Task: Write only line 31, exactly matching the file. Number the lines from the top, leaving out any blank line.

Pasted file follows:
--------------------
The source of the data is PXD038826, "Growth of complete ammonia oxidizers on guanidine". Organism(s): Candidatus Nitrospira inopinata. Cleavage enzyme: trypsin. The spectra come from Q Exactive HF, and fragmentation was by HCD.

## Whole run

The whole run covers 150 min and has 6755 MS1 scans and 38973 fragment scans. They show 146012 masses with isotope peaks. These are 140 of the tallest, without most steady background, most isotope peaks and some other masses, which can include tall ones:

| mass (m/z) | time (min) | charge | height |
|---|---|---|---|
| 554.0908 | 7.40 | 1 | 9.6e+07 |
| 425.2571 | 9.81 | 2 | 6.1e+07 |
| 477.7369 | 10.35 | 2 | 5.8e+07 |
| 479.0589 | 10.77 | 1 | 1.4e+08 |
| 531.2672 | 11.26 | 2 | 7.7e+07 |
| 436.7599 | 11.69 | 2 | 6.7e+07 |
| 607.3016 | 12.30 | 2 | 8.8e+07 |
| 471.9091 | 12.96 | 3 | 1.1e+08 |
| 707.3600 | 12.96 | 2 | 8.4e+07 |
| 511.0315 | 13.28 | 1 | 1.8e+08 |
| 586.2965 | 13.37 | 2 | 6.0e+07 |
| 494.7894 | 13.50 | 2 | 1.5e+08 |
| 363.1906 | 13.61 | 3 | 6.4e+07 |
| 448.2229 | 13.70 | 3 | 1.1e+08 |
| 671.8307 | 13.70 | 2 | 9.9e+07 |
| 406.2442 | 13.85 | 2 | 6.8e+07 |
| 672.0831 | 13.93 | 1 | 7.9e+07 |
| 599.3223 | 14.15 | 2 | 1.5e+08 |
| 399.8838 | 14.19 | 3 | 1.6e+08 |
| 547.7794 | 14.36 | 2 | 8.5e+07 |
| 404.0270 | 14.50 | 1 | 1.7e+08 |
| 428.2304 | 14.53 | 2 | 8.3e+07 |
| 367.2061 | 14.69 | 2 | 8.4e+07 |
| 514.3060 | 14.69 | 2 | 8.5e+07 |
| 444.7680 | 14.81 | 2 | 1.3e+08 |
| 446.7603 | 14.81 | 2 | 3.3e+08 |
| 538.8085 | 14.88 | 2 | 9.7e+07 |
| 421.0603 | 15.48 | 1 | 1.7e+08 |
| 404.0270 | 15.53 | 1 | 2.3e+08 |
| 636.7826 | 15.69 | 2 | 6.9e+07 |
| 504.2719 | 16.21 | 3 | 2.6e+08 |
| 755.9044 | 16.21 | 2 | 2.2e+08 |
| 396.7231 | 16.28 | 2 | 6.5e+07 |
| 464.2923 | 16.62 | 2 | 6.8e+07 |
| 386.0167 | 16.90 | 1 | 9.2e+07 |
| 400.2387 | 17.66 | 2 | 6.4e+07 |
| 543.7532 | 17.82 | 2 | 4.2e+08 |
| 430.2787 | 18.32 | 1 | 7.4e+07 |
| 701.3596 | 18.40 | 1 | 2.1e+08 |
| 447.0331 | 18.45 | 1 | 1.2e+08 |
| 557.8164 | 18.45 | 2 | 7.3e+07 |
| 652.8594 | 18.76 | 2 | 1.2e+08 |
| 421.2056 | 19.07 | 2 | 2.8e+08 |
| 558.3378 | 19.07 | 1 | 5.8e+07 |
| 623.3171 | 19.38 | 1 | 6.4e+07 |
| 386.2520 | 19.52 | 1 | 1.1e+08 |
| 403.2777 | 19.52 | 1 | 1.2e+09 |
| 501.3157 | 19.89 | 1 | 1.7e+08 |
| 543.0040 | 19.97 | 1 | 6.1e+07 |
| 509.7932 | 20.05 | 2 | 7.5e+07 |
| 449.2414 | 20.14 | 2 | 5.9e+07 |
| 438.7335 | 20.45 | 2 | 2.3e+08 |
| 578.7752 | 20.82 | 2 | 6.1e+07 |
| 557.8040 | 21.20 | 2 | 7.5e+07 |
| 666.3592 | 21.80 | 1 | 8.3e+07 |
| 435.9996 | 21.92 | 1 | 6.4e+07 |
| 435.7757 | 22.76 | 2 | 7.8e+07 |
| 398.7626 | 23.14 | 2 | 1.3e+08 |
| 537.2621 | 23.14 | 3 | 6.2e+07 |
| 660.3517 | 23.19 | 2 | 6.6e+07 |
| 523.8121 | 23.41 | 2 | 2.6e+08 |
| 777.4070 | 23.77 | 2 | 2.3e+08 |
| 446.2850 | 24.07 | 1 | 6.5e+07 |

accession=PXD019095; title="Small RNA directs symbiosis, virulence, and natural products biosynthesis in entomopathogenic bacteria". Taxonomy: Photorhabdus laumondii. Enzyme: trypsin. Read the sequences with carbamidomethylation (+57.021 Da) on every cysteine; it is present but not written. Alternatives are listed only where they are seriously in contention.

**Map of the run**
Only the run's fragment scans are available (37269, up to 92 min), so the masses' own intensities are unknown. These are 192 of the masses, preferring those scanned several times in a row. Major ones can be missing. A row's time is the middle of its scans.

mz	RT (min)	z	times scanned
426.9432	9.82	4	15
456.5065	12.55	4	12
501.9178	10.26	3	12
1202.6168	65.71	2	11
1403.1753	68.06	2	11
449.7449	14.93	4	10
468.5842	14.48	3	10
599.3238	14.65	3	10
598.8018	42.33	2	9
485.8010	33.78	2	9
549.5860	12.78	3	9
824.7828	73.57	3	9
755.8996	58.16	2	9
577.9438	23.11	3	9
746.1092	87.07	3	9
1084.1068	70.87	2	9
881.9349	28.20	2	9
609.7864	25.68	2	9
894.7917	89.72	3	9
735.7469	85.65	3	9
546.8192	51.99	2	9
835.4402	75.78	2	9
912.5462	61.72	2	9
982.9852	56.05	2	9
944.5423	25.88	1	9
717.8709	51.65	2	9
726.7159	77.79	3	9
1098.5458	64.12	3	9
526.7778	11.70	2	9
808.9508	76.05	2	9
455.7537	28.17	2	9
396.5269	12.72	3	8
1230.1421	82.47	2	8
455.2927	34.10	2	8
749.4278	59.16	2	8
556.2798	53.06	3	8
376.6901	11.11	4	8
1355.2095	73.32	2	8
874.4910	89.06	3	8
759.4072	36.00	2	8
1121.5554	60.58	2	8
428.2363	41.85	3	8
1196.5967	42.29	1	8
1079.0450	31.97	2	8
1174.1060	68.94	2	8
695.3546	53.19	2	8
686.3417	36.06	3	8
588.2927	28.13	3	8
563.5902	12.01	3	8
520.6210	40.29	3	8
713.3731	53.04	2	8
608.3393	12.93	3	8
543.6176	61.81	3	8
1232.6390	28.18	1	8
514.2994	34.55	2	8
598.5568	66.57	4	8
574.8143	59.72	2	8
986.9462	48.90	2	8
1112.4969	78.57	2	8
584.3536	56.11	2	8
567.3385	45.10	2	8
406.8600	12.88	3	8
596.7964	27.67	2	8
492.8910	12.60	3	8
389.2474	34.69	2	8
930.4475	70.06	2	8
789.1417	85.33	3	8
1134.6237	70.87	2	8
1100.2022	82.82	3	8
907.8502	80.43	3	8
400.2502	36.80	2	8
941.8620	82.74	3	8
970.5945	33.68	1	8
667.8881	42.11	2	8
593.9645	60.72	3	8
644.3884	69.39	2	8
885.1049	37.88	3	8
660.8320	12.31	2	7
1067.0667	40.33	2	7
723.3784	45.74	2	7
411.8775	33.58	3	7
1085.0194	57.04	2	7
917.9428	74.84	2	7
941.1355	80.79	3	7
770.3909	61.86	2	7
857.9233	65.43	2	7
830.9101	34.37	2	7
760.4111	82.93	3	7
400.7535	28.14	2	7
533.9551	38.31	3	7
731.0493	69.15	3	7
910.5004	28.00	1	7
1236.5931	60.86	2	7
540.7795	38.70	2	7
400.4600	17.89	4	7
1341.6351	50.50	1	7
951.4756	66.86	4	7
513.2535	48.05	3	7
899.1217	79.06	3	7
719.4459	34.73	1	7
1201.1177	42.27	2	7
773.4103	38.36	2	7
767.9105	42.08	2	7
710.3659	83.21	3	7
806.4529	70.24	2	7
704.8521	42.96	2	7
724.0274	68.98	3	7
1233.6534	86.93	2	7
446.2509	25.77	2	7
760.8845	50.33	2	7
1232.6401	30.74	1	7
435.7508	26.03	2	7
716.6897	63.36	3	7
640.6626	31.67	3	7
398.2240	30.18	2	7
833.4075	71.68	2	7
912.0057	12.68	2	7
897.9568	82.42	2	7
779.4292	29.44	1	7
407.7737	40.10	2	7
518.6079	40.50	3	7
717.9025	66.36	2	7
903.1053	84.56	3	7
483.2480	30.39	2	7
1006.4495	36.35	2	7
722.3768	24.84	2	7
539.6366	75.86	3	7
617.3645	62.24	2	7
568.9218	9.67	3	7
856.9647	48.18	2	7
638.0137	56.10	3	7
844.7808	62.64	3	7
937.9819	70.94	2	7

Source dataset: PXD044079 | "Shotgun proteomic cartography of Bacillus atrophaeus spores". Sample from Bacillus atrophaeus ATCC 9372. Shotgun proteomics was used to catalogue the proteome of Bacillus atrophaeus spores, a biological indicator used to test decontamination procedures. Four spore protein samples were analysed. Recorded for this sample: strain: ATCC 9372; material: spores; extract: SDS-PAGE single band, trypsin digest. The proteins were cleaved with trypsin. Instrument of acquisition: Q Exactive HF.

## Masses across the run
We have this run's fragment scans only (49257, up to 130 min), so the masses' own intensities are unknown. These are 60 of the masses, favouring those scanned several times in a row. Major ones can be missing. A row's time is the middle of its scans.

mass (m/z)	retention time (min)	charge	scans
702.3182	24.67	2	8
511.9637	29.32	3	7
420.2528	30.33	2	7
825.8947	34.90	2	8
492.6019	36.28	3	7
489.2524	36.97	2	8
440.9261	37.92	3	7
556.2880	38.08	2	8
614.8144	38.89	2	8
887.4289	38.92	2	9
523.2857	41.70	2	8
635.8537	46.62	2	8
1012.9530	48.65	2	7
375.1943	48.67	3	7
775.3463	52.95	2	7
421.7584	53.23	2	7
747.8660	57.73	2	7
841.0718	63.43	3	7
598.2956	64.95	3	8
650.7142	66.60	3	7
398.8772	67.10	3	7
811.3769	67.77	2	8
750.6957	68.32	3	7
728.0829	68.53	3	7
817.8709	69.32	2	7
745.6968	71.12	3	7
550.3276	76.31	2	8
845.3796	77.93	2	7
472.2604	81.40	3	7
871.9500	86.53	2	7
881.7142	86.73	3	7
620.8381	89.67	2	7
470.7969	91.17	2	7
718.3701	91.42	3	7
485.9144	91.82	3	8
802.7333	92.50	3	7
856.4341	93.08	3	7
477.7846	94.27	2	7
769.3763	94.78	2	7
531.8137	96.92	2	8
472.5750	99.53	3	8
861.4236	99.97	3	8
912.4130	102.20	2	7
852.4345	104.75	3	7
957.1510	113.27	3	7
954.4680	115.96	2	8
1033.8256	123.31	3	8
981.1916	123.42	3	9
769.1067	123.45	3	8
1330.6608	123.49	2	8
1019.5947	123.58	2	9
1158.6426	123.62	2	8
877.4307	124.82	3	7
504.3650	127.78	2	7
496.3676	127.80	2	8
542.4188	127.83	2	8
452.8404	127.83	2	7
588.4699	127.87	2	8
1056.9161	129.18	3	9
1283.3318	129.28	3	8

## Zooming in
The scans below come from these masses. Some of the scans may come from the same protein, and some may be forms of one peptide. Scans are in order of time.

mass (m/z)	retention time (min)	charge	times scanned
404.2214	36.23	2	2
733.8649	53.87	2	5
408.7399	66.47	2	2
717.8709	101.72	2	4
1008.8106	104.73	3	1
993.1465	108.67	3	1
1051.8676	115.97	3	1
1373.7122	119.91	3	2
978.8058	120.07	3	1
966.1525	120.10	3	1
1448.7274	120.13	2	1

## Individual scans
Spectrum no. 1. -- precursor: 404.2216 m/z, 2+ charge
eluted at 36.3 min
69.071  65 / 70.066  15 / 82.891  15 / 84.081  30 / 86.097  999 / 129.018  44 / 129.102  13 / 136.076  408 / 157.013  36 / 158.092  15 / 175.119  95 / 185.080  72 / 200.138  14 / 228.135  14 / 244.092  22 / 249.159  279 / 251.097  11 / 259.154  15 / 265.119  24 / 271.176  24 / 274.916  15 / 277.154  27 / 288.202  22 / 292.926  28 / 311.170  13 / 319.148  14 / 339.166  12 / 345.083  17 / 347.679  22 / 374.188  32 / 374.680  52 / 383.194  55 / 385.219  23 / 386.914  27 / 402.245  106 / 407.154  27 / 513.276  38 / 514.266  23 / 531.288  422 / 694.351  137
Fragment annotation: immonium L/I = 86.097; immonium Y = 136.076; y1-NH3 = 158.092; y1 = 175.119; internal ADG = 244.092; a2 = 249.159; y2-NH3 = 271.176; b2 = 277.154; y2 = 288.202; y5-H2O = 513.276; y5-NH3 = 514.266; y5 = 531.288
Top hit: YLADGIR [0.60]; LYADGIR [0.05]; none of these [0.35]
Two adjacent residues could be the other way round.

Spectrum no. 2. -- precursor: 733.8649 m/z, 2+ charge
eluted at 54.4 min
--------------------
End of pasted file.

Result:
| 446.7603 | 14.81 | 2 | 3.3e+08 |